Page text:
Not so long ago, banking, finance and technology would have been worlds apart: now they are inextricably linked with each other.  

One of the most recent manifestations of this is in fintech, which has effectively reinvented consumer banking for the digital age. 

It’s also an area where Scotland has a strong presence. We have more than 140 companies in this sector ranging from full-blown success stories through to tentative start-ups. 

That means opportunities for investors, with support and advice required  from the legal sector. Some of the company’s biggest law practices f are now heavily involved in this area. 

Among them is Shepherd and Wedderburn, which is ranked Tier 1 for banking and finance in this year’s Legal 500 and Band 2 in Chambers. 

“Over the past few years, fintech has become one of the darlings of the technology sector in terms of the amount of money that has been raised,” says Tom Swan, a partner in its corporate division. “It’s been able to develop some really interesting products and services.” 

He points out that fintech was probably an idea whose time had come, with the banking sector being ripe for disruption. “The technology had developed sufficiently to allow start-ups and the incumbent banks and the insurers hadn’t really developed significantly.”  

Other areas of technology activity, he adds, include businesses related to addressing sustainability and tackling climate change – the co-called cleantech sector. “Then there are the digital-facing businesses in areas like e-commerce, again disrupting existing models. 

“These shifts have happened over the last 10 years or so and they are going to continue. Technology is a wide area and what people tend to mean when they talk about it in a legal context is really high growth companies on an upward trajectory requiring quite a bit of external investment through venture capital companies and then  private equity later on in the growth journey.” 

His colleague John Morrison, also a partner in Shepherd and Wedderburn’s corporate division, points to much the same areas of activity. “We’re seeing a lot of funds going into green recovery type businesses.  

“They’re also moving into digital platforms, including areas such as collaboration workspaces, providing tools that we didn’t value as much as we do now.” 

Funding for start-up technology businesses can still be a challenge, he says, but the cash is there to be invested and there is competition for good opportunities.  

“You have companies such as Sublime in Glasgow, which is a university spin out and is doing some cool things with virtual reality being used for remote and distance learning.” 

Other areas of legal activity within the technology and financial services sectors in addition to assistance with fundraising include regulatory and data protection. Equity investments, however, remain the most active area. 

Has Covid-19 affected the marketplace? ‘There was certainly a drop off in investment initially”, says Tom Swan. “Investors were seeking to shore up their own investments and were spending time supporting the companies they had already invested in. 

“You saw that through the summer, though we witnessed more activity as we moved into the autumn.  It tends to be in areas that will grow and become popular as a result of the pandemic, and also e-commerce.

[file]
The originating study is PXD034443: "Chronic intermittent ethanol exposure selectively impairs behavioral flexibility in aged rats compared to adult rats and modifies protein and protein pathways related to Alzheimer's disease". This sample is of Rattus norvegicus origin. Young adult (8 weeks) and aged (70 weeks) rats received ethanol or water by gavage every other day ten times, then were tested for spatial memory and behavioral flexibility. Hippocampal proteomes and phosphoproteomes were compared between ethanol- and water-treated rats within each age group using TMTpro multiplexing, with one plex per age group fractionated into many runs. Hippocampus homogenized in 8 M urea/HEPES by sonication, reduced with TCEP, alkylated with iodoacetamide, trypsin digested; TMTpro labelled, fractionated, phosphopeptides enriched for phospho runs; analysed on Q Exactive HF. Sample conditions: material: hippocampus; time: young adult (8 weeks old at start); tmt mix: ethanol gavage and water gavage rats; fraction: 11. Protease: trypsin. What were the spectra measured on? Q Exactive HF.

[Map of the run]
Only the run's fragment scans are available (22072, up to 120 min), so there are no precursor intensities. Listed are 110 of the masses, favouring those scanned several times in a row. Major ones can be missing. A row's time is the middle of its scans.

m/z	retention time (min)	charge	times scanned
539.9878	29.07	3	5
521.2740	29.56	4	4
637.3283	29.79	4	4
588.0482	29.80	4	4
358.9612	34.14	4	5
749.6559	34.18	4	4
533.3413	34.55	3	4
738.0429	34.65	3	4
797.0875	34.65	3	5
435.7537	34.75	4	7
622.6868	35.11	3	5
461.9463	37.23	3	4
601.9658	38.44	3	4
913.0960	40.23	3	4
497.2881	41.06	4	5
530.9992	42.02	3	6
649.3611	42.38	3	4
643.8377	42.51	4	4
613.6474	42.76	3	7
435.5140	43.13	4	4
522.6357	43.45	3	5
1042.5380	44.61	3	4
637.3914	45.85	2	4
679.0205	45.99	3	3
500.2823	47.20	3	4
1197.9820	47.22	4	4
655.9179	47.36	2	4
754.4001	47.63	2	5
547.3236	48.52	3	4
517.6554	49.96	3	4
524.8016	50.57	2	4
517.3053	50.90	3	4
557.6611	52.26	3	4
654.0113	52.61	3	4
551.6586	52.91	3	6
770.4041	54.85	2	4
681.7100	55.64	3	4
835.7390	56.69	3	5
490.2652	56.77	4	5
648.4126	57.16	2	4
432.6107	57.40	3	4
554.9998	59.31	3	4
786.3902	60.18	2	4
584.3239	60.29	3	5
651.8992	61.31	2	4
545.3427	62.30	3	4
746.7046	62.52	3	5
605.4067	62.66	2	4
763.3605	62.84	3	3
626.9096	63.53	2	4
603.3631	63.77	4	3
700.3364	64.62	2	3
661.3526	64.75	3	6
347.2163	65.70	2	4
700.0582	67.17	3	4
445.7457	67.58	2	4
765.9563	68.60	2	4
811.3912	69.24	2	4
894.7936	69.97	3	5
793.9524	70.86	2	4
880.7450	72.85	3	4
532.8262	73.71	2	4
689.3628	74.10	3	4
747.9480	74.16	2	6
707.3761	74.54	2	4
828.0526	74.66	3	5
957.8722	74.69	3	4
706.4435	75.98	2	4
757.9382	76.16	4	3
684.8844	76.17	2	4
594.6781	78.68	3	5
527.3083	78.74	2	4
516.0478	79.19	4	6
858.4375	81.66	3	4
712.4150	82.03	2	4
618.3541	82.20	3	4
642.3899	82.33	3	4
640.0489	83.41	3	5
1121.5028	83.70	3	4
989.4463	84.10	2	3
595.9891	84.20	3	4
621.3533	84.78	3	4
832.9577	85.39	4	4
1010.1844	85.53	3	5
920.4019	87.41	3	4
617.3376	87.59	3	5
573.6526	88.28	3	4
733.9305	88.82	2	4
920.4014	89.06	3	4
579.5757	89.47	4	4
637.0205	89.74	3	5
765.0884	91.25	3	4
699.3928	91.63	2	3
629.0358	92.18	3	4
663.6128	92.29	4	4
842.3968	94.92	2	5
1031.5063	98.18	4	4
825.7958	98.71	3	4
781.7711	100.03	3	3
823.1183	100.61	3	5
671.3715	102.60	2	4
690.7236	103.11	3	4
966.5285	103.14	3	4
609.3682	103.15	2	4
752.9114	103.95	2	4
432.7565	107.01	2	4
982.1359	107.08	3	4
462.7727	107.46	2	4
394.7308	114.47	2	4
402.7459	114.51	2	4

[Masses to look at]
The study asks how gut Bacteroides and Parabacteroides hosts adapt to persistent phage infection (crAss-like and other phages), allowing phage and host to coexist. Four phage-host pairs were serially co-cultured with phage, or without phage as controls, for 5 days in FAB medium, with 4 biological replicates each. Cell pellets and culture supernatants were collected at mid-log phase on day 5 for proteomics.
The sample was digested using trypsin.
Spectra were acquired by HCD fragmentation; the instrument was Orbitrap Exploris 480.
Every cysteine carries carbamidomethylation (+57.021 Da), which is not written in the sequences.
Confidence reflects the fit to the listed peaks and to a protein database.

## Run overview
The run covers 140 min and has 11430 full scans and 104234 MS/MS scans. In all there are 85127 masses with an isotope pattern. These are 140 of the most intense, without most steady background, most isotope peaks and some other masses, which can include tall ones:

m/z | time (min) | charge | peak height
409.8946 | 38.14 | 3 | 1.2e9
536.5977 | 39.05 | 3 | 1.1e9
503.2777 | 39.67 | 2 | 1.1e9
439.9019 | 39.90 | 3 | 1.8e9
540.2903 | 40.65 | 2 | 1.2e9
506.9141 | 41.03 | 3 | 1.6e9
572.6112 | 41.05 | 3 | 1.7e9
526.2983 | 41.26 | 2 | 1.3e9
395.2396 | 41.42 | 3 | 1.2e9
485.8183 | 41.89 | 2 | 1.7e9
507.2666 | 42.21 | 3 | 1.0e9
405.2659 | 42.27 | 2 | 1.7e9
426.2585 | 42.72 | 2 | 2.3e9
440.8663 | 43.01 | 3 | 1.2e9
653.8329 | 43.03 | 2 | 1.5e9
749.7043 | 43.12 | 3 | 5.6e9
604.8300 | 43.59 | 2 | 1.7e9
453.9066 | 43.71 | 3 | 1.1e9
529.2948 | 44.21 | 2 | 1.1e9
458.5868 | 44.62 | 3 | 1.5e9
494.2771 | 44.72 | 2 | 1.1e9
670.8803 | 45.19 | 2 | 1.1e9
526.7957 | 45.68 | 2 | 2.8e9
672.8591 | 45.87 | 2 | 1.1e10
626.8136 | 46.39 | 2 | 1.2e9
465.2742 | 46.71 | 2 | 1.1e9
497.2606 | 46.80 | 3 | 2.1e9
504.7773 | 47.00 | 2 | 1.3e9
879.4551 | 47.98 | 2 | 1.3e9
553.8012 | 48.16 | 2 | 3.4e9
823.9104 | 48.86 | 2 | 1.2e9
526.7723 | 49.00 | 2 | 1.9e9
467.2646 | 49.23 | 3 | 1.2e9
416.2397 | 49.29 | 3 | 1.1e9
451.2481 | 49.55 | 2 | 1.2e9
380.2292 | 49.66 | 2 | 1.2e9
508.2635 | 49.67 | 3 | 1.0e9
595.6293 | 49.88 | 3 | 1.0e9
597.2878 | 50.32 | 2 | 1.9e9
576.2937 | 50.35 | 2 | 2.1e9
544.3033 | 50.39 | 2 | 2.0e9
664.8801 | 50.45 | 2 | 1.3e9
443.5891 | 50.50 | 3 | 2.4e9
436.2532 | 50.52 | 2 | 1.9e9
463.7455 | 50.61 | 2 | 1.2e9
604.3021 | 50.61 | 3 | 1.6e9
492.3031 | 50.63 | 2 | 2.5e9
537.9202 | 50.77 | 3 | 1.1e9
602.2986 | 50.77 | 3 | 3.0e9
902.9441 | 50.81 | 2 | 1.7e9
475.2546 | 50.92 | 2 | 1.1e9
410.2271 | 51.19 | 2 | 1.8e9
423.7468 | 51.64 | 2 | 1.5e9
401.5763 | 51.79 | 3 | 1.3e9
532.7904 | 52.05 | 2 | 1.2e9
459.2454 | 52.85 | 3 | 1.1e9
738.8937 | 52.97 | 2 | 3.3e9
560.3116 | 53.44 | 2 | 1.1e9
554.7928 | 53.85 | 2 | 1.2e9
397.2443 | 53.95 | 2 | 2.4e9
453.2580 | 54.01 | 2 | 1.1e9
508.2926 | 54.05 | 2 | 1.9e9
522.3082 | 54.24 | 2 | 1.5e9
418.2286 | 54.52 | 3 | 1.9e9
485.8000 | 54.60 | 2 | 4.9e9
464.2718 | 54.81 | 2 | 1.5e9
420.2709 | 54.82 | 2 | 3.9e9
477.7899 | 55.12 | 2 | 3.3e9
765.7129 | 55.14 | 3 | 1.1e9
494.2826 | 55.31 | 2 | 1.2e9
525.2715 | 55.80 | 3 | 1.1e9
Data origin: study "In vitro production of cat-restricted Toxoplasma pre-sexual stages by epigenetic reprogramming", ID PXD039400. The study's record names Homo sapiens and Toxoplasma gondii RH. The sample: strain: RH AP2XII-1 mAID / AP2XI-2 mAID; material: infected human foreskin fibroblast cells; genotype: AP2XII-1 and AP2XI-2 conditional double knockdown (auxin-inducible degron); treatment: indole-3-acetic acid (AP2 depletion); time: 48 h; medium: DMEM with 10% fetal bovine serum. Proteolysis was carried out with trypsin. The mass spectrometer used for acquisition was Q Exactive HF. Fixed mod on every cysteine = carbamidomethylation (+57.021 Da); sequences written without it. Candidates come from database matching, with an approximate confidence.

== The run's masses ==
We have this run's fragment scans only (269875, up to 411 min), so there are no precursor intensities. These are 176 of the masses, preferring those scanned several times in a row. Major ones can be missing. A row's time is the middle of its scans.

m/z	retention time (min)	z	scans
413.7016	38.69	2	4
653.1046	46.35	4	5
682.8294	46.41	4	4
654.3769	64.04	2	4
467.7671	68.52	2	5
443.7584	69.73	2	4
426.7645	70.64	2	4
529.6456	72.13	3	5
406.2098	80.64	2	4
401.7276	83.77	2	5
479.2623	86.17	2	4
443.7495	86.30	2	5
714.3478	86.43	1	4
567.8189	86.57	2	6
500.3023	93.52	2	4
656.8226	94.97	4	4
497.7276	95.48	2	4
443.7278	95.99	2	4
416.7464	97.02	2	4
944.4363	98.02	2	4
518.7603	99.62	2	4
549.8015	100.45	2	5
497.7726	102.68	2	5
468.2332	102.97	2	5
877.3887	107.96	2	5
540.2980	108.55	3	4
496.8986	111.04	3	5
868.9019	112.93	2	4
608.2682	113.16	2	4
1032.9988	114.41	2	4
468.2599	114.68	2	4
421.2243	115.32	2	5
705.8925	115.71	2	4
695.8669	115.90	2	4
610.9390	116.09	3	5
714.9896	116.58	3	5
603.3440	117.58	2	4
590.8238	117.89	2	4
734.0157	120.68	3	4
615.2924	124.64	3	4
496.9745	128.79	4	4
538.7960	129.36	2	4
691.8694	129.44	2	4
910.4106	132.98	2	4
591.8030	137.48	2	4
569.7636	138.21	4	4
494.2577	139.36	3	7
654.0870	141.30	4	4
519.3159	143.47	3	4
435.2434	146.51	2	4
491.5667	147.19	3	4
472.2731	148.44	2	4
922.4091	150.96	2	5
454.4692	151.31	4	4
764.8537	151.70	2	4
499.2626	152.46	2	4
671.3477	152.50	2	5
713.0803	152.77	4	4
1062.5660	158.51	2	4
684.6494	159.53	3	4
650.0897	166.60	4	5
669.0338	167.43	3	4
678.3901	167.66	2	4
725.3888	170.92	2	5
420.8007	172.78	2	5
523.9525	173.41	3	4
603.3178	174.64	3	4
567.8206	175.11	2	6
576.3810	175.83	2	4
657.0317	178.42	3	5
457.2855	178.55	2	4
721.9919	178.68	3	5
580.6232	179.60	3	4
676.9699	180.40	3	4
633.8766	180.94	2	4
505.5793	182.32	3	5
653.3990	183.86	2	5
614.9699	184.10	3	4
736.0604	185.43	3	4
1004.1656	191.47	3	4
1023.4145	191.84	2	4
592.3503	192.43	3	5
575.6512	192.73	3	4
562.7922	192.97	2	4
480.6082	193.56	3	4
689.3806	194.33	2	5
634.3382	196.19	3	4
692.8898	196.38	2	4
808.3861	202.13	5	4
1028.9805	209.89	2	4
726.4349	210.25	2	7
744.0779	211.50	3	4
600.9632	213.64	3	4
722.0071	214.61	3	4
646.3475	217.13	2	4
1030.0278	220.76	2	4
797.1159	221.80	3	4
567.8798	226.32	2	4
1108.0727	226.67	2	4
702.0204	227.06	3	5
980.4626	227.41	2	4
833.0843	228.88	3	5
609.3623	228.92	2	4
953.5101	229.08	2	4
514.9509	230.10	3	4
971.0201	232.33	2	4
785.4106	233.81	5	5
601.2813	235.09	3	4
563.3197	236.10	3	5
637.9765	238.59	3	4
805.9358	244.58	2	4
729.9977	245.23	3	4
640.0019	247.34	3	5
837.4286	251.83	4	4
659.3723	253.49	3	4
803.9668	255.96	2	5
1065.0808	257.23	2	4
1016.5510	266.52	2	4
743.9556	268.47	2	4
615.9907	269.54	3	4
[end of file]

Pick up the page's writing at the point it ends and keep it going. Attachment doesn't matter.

“There’s still quite a lot of investment money around as a result of the low interest rate environment and that money has to find a home somewhere.” 

Also in Tier 1 in the Legal 500 rankings are Brodies, CMS, Pinsent Masons, Burness Paull and Dickson Minto. The first three of these firms also make up Band 1 in the Chambers business and finance table. 

The Legal 500 says that Brodies’ banking practice “continues to grow at a junior level, building on the recent expansion in its senior ranks.” 

It adds: “The firm acts for a roughly even split of lenders and borrowers and is known for its strengths in infrastructure finance, renewable energy and finance in the oil and gas sector, real estate finance and corporate acquisition finance.” 

Activity during the year included providing specialist advice to Scottish Enterprise on the provision of secured mezzanine debt for an online leading platform. 

Chambers says that Pinsent Masons is known for having a strong banking and finance team reputed for its strength in real estate as well as in leveraged and project finance. 

It adds that the firm is recognised for its capacity to handle cross-border transactions and represents an “impressive selection of national and international banks. 

“It is regularly involved in corporate finance and capital markets matters. The team’s client base and breadth of expertise extends to housing and energy.” 

Game changer 

IndigoVision, the Edinburgh-based video security company, was acquired by the communications giant Motorola Solutions earlier this year in a £30 million plus technology deal, with Shepherd and Wedderburn acting as the Scottish firm’s legal adviser. 

The sale will help to boost Motorola’s investment in video security and analytics and reinforce its strategy of becoming a leader in next generation end-to-end video security solutions.  

IndigoVision’s CEO, Pedro Vasco Simoes, commented: “The acquisition provides scale for continued investments in growth and we look forward to working with the Motorola Solutions team to deliver our shared vision. 

“The access we will have to Motorola Solutions’ range of innovative technologies, technical expertise and expanded global reach will enable us to further our goal of delivering safety, security and business intelligence.” 

Motorola Solutions said at the time of purchase that it had no intention of moving IndigoVision’s offices and headquarters functions out of Edinburgh.